Description
CROSS-REFERENCE TO RELATED APPLICATIONS

This application is a continuation-in-part of the following U.S. patent applications, all of which are hereby incorporated by reference: Ser. No. 09/676,190, filed Sep. 29, 2000, Ser. No. 09/929,221, filed Aug. 13, 2001, Ser. No. 09/929,226, filed Aug. 13, 2001 now U.S. Pat. No. 6,920,814, Ser. No. 09/929,227, filed Aug. 13, 2001, Ser. No. 09/929,234, filed Aug. 13, 2001, Ser. No. 09/929,235, filed Aug. 13, 2001, Ser. No. 09/929,236 now abandoned, filed Aug. 13, 2001, Ser. No. 09/929,237, filed Aug. 13, 2001, Ser. No. 09/929,238, filed Aug. 13, 2001, Ser. No. 09/929,240, filed Aug. 13, 2001, Ser. No. 09/929,241, filed Aug. 13, 2001, Ser. No. 09/929,242, filed Aug. 13, 2001, Ser. No. 09/929,244 now U.S. Pat. No. 6,857,345 filed Aug. 13, 2001, Ser. No. 09/929,425, filed Aug. 13, 2001, and Ser. No. 09/929,426, filed Aug. 13, 2001.

This application claims the benefit of and priority from the following U.S. Provisional Patent Applications, all of which are hereby incorporated by reference: Ser. No. 60/270,011, filed Feb. 20, 2001, Ser. No. 60/270,941, filed Feb. 22, 2001, Ser. No. 60/270,942, filed Feb. 22, 2001, Ser. No. 60/273,177, filed Mar. 2, 2001 and Ser. No. 60/273,178, filed Mar. 2, 2001.

FIELD OF THE INVENTION

The present invention relates to table saws and more particularly to a table saw with an improved safety system.

BACKGROUND OF THE INVENTION

Table saws are a type of woodworking machinery used to cut workpieces of wood, plastic and other materials. Table saws include a flat surface or table with a circular saw blade extending up through a slot in the table. A user slides a workpiece on the table against and past the blade while the blade is spinning to cut the workpiece.

Of all the tools in a woodworking shop, table saws present perhaps the greatest risk of injury. Table saws present a risk of injury to users because the spinning blade is often exposed when in use. The blade cuts very quickly and can sever a finger upon the slightest slip or misplacement. Accordingly, safety features or systems have been developed to minimize the risk of injury. Probably the most common safety feature is a blade guard that physically blocks a user from making contact with the spinning blade. In many situations, blade guards effectively reduce the risk of injury; however, there are many instances where the nature of the operations to be performed precludes using a guard that completely blocks access to the blade.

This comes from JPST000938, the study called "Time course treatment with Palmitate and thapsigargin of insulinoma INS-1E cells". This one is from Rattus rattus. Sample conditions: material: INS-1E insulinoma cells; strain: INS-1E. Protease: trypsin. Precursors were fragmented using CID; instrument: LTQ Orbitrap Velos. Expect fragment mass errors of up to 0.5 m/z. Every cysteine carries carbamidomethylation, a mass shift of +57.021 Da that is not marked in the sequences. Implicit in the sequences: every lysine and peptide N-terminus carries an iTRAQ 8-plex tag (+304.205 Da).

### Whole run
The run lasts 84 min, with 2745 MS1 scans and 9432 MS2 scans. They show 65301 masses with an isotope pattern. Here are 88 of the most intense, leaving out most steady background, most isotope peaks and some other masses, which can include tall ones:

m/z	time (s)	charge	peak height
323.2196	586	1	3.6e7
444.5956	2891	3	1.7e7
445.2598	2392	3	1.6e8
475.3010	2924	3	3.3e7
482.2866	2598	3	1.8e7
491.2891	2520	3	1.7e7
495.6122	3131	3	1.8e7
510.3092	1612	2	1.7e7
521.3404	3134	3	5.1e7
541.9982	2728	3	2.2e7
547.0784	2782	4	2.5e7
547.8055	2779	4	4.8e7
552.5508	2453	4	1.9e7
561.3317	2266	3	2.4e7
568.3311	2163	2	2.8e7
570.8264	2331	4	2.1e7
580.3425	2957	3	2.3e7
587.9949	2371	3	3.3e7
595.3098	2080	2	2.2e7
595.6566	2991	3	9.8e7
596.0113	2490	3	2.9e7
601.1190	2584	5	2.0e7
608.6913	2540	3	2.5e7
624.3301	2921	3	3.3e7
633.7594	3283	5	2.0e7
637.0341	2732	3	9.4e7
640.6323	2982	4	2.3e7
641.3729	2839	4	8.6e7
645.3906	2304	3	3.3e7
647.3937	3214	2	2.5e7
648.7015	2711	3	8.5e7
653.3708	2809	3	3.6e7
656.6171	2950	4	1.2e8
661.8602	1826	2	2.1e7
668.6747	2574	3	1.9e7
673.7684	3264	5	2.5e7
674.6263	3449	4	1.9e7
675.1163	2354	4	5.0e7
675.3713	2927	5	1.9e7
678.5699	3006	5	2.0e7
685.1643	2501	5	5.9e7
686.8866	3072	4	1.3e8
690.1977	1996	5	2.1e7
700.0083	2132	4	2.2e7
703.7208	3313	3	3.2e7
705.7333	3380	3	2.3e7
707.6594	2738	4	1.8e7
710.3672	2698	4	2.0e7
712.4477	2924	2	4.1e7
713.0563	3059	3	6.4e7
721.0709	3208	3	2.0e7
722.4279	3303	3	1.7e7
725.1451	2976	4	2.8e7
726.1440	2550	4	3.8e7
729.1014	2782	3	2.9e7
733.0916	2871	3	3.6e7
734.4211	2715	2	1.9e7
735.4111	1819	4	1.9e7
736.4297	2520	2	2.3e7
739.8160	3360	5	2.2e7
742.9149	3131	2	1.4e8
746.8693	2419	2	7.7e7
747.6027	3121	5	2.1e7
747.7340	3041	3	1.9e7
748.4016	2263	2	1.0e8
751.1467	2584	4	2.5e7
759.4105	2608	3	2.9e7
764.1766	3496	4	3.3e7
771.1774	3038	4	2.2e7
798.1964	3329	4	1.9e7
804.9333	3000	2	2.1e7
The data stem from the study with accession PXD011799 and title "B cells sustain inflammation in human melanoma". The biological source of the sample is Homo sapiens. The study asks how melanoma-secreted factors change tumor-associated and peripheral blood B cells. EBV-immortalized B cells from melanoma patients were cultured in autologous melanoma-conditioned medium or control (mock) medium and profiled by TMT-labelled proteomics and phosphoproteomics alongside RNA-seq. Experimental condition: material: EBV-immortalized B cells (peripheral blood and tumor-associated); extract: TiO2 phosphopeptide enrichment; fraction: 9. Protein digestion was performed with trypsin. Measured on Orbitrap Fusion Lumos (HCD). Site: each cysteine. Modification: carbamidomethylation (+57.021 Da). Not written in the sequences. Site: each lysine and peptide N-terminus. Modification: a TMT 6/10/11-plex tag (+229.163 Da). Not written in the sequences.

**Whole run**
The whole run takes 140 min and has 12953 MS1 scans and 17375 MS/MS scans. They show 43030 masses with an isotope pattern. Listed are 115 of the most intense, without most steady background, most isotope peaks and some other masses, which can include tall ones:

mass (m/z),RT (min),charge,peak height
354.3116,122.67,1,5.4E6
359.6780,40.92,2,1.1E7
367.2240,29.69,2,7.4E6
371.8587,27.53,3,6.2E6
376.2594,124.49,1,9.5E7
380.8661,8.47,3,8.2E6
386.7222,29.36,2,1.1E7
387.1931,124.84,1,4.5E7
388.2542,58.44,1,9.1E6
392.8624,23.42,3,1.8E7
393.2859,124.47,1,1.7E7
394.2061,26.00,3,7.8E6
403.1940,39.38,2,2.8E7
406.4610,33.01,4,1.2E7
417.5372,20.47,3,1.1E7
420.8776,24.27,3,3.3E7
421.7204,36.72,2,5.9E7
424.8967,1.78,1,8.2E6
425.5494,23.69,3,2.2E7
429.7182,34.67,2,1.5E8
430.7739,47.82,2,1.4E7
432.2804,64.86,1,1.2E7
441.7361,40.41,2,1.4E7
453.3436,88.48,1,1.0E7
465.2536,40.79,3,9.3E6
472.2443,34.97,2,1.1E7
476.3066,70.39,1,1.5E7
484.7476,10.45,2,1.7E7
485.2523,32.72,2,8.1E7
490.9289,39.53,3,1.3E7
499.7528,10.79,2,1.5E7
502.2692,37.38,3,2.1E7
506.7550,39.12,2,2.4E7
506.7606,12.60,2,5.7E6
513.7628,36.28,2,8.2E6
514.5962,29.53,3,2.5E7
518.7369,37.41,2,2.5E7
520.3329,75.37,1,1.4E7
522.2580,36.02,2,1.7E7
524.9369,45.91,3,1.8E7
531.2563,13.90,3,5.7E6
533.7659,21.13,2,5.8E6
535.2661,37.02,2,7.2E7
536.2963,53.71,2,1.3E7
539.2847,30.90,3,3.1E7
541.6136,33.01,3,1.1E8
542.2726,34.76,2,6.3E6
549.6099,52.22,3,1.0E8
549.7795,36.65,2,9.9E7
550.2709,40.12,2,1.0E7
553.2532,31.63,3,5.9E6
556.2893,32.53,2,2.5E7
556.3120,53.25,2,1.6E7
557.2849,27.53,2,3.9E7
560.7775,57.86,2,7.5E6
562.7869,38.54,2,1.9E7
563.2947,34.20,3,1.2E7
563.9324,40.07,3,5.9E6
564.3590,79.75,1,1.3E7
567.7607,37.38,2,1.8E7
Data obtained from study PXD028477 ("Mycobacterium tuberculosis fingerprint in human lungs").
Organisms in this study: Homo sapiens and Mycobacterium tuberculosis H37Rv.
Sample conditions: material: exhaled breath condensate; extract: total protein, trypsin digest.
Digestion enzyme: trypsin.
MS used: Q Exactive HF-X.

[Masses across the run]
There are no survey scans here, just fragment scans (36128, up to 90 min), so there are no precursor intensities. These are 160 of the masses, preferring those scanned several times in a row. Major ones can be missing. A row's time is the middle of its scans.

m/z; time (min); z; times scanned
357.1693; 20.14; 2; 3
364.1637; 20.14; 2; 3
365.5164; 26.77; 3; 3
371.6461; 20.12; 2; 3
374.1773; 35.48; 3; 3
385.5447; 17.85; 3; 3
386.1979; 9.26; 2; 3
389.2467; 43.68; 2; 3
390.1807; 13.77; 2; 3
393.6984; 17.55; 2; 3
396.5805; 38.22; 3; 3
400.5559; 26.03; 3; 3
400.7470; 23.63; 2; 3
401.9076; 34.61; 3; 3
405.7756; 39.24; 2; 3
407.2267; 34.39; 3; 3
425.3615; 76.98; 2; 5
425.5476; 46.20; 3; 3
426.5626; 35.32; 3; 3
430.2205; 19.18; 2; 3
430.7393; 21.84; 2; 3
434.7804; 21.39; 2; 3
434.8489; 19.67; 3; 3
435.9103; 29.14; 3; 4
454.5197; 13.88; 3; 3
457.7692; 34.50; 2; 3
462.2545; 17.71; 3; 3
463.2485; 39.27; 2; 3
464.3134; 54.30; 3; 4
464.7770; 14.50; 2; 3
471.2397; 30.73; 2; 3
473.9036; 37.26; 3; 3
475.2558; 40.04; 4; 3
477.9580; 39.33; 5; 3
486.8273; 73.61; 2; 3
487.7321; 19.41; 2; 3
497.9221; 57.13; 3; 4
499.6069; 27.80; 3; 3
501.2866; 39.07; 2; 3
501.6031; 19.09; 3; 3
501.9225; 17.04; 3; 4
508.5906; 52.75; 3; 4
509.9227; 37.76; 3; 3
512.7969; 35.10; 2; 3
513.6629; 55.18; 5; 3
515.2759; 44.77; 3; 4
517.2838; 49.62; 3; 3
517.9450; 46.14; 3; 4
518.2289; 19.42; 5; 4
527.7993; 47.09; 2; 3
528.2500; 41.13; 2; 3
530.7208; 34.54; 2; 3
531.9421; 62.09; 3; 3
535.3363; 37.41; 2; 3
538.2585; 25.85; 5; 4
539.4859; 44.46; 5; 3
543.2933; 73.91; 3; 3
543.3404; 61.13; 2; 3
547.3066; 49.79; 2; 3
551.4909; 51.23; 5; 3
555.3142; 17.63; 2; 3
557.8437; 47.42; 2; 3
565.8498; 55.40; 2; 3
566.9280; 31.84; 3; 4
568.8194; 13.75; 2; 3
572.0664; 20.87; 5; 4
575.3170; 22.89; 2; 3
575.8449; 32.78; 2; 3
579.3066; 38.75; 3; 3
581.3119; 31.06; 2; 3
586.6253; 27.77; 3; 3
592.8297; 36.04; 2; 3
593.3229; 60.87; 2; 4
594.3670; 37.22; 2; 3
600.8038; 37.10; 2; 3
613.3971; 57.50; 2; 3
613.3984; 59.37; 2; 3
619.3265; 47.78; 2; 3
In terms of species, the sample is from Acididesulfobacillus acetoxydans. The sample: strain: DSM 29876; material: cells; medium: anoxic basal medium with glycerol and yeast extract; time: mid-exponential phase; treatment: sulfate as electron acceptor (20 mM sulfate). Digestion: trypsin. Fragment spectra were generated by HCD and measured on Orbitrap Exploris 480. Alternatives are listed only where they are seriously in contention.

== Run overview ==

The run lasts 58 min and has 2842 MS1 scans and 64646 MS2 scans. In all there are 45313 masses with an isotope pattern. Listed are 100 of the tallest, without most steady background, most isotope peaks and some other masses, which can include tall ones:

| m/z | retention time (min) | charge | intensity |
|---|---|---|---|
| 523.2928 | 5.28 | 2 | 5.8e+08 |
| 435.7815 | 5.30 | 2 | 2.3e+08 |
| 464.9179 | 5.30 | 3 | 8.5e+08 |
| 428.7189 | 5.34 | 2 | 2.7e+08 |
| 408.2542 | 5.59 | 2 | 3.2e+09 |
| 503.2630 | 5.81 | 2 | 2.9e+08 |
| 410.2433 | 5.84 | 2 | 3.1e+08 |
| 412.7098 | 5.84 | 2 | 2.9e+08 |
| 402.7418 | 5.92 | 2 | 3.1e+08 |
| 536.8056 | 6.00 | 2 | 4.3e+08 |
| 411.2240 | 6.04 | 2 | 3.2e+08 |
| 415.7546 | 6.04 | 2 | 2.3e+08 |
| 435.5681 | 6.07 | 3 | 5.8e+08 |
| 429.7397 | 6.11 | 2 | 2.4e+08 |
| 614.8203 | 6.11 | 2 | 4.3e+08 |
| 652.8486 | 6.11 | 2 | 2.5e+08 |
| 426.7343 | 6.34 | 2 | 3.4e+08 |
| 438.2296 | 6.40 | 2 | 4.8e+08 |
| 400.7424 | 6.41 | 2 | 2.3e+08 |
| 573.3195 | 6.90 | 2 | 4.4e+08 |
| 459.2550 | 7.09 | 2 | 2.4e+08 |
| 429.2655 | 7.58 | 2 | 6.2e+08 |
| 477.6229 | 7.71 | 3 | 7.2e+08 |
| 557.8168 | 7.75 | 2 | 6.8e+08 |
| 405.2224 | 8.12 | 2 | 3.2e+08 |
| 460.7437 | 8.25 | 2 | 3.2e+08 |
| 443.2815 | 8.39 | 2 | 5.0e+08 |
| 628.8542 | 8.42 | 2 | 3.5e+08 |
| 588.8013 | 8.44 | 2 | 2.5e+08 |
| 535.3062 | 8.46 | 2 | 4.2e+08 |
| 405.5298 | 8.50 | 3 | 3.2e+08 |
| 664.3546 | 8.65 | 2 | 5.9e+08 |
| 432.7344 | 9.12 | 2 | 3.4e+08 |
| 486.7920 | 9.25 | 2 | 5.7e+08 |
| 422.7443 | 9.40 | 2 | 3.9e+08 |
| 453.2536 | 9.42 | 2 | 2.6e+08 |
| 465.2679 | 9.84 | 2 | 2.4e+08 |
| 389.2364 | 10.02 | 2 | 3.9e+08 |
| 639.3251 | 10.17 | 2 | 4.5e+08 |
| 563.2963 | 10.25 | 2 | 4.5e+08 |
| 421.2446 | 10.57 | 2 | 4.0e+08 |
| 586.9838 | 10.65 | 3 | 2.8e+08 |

There exists a need for a table saw with a safety system that significantly reduces the risk of serious injury to a user accidentally contacting the spinning blade. The present invention provides such a table saw.

BRIEF DESCRIPTION OF THE DRAWINGS

FIG. 1 is a schematic block diagram of a table saw with a fast-acting safety system.

FIG. 2 is a schematic diagram of an exemplary safety system configured to stop the blade of a table saw.

FIG. 3 shows an exemplary table saw.

FIG. 4 is a fragmentary schematic side elevation of one exemplary brake mechanism configured to stop the rotation of the blade on a table saw.

FIG. 5 is a fragmentary cross-sectional schematic view taken generally along line 5—5 in FIG. 4.

FIG. 6 is similar to FIG. 5 but the support brace has been removed to further illustrate other portions of the brake mechanism and table saw.

FIG. 7 is a fragmentary schematic side elevation of an alternative exemplary brake mechanism configured to stop the rotation of the blade on a table saw.